Overwhelming demand is straining online grocery store websites
All this demand puts overwhelming stress on online grocery store websites. As a U.K. online grocer CFO said recently, “the amount of demand is simply unprecedented,” comparing the surge in website traffic to a “denial-of-service attack”.
A U.K. online grocer CFO compared the scale of the surge in website traffic to a "denial-of-service attack"
Many online grocery stores have seen their websites crash due to the overwhelming demand. Articles like “Grocery Delivery Strains to Meet Voracious Demand”, “Surging Demand Overloads Online Grocers”, and “’We’re Putting Out Fires’: Companies Adjust to Online Grocery Surge” are all over mass media and industry press.
To be clear, there are many reasons why online grocery stores are struggling to keep up with demand other than their websites. Labor shortages, delivery slowdowns, and supply chain issues all contribute.
This risks giving new customers a poor experience
The sudden surge in interest for online groceries presents an opportunity for online grocery stores to prove their value to consumers in the short term. It critically also offers online grocery stores a chance to welcome new shoppers so important to long-term success.
“Many people are going to be exposed to online grocery for the first time,” says Bain & Co. retail expert Joëlle de Montgolfier. “It should result in an acceleration in a category that has long resisted going online.”
And early data indicates she’s right. According to a Gordon Haskett Research Advisors survey on March 15th, one third of U.S. consumers had bought online groceries in the previous seven days. Crucially, 41% of respondents said they were buying groceries online for the first time.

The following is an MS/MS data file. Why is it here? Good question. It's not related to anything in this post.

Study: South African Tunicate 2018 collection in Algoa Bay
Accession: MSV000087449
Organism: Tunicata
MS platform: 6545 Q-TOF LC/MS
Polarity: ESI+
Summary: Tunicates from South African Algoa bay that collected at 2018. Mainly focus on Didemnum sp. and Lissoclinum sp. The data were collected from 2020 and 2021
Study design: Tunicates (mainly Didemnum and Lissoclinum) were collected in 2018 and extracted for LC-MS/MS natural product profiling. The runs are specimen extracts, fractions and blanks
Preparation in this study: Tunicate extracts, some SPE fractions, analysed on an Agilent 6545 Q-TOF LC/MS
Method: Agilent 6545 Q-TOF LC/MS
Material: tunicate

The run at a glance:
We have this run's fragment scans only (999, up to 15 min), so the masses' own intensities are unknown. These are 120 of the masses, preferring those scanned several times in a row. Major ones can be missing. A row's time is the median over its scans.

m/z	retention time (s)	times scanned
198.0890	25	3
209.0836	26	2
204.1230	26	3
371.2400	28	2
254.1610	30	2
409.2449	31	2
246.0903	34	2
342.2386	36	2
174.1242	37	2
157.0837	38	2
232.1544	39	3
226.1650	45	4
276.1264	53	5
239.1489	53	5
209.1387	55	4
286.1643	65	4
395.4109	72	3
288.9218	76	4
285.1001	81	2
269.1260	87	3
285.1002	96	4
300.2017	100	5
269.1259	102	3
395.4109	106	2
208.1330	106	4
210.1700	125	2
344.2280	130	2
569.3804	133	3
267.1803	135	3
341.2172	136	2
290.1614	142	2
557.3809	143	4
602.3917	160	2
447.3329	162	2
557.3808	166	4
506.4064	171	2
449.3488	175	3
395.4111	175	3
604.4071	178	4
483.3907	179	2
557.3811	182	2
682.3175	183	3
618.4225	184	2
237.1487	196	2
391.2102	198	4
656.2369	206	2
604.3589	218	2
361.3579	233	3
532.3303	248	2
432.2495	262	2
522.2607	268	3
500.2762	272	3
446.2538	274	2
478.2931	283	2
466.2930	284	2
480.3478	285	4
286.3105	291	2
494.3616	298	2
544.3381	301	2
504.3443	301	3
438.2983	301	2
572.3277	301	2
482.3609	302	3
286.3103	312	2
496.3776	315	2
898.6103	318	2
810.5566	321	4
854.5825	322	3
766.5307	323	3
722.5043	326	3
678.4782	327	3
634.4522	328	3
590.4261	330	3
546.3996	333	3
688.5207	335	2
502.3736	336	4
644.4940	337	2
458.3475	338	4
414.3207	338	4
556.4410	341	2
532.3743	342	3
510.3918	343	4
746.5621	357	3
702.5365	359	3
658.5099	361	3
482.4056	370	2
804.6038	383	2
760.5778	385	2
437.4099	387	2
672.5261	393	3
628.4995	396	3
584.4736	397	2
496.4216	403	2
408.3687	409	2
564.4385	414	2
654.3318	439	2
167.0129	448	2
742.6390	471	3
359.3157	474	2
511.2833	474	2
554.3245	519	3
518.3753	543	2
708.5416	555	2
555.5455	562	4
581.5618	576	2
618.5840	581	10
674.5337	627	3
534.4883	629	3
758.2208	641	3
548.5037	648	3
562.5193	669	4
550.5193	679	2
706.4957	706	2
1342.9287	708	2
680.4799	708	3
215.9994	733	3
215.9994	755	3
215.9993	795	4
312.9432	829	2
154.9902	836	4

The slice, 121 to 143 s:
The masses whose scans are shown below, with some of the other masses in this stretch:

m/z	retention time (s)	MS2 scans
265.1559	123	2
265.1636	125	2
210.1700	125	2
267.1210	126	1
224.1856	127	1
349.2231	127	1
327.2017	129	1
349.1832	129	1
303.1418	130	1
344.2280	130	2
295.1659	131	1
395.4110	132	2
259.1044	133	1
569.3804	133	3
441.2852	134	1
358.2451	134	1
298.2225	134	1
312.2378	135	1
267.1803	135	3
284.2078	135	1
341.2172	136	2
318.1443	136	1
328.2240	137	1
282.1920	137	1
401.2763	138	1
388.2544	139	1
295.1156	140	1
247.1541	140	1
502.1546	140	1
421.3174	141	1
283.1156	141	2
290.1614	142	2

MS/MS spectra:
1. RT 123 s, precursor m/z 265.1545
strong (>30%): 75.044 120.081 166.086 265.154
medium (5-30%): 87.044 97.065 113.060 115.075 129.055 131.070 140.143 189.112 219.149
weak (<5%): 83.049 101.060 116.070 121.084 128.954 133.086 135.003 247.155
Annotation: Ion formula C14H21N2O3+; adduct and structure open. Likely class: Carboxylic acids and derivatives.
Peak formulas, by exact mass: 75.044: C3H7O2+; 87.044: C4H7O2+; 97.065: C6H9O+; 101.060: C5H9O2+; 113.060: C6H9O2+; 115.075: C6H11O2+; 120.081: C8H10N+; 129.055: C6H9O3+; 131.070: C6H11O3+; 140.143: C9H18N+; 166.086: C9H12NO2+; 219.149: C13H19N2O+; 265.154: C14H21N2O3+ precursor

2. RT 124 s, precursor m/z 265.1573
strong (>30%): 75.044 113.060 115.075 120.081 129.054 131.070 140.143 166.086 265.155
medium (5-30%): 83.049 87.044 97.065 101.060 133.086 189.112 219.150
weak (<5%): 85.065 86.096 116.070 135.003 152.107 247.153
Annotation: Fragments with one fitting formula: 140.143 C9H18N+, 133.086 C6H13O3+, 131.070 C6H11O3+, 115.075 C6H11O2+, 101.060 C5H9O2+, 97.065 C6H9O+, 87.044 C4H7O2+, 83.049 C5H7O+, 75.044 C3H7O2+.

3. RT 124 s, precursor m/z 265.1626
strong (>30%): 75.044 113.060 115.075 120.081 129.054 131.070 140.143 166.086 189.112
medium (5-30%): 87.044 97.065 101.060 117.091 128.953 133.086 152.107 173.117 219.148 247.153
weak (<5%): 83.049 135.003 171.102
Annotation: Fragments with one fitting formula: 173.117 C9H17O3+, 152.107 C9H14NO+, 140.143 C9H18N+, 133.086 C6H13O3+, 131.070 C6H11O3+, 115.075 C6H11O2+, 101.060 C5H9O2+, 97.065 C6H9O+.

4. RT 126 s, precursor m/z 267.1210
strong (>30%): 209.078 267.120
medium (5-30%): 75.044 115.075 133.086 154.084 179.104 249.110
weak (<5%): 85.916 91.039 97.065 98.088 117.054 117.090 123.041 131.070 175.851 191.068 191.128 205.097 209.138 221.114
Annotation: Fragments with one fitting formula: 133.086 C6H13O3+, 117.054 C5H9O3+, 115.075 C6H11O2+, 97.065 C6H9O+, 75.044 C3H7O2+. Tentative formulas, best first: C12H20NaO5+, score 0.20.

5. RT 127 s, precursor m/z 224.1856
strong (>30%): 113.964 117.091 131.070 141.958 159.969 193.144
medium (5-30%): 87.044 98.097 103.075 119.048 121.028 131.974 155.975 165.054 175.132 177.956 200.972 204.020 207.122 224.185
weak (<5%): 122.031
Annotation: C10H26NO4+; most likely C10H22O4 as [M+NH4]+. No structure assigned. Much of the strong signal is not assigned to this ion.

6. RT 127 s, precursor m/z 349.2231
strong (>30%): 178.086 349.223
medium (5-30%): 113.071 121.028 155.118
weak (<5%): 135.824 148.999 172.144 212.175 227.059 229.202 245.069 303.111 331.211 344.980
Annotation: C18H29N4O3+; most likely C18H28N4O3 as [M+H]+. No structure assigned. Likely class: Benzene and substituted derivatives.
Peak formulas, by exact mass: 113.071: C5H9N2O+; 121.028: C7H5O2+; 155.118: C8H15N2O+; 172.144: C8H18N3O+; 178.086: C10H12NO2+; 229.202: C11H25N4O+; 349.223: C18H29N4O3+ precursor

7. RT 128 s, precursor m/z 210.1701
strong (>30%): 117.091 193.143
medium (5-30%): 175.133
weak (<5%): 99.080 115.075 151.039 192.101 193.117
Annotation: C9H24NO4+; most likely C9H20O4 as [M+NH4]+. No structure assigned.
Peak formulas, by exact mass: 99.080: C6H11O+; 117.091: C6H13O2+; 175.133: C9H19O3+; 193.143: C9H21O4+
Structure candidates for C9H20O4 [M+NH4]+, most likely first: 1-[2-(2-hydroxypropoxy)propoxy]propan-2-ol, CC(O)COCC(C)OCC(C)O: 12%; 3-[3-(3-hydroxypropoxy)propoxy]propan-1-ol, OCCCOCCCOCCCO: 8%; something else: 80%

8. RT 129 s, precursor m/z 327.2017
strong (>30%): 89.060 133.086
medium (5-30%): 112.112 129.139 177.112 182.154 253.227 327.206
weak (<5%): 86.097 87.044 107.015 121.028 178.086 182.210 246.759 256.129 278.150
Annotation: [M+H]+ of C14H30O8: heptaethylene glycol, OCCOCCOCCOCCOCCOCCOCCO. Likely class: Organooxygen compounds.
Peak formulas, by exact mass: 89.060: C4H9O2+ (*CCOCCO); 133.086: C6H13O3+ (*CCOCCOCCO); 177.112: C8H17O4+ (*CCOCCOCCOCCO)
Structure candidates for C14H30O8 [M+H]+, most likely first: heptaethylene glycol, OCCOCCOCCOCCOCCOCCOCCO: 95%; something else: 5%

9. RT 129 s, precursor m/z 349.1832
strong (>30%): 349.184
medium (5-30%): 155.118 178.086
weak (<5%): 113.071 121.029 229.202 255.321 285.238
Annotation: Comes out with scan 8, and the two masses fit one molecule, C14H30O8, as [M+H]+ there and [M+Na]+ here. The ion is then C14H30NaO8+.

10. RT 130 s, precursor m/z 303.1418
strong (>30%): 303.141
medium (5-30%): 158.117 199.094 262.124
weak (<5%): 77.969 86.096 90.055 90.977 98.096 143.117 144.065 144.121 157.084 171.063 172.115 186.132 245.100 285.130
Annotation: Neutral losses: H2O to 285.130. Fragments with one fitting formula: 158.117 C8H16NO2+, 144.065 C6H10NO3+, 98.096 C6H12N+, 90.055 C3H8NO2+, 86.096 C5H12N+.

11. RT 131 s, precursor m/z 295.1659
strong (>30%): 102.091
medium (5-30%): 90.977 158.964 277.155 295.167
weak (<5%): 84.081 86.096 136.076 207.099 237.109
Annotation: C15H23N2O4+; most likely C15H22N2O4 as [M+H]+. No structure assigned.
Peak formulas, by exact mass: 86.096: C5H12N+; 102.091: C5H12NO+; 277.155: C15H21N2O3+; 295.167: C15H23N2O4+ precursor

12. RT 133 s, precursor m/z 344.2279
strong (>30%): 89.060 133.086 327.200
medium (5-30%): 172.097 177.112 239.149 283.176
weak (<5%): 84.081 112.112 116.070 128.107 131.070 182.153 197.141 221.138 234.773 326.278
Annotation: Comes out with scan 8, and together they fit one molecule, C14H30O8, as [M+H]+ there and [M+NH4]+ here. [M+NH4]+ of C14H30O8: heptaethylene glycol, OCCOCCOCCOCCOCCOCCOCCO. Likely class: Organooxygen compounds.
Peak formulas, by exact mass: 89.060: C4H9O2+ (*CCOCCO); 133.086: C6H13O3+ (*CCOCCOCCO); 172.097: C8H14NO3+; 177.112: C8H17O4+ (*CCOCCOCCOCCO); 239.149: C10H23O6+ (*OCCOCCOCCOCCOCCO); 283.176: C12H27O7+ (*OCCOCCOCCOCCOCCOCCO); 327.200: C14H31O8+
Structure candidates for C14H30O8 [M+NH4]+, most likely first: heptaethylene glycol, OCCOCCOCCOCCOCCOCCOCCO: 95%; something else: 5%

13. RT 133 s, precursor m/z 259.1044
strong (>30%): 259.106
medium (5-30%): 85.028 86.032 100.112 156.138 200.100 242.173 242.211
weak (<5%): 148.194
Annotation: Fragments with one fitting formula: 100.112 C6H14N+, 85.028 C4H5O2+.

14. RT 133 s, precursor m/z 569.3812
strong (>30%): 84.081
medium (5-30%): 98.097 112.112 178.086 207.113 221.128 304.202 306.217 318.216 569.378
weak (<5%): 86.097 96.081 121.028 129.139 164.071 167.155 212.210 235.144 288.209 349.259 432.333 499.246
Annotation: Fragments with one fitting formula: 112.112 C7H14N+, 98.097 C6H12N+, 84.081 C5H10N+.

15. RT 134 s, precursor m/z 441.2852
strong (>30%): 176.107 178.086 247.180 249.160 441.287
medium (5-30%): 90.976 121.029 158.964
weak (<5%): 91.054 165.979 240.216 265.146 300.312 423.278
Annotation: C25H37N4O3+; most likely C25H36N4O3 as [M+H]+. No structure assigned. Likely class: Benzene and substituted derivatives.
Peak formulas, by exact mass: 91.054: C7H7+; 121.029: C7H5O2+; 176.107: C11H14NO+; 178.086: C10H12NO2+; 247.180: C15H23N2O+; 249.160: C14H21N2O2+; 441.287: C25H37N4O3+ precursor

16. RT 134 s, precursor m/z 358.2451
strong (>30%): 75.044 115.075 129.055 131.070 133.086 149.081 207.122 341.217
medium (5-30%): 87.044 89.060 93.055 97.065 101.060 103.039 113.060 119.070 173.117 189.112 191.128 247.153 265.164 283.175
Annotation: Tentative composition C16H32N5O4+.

41% of U.S. consumers said they were buying groceries online for the first time, according to a new survey
It’s imperative for online grocery stores to give these new consumers a good first impression if they are going to cement behavior change and brand loyalty for when things return to normal.
And ideally in the short term, online grocery can make up for decreases in in-store shopping, as stores close and consumers minimize their trips to open ones. When China’s largest hypermarket, Sun Art, had to close 80% of their locations to comply with government lockdown orders, they were able to keep their revenue steady by diverting orders to their websites and capturing orders online.
But, online grocery can neither be a positive customer experience nor a financial life raft for companies if the online grocery store’s website isn’t functioning.
Why are online grocery store websites struggling to keep up with demand?
Scaling the website to keep up with demand may seem like the smallest hurdle for online grocery stores. But the devil is in the details. Scaling an ecommerce website is technically complex, because just like a physical store every website has capacity limits. When website traffic exceeds this capacity limit, the site is liable to slow down and crash.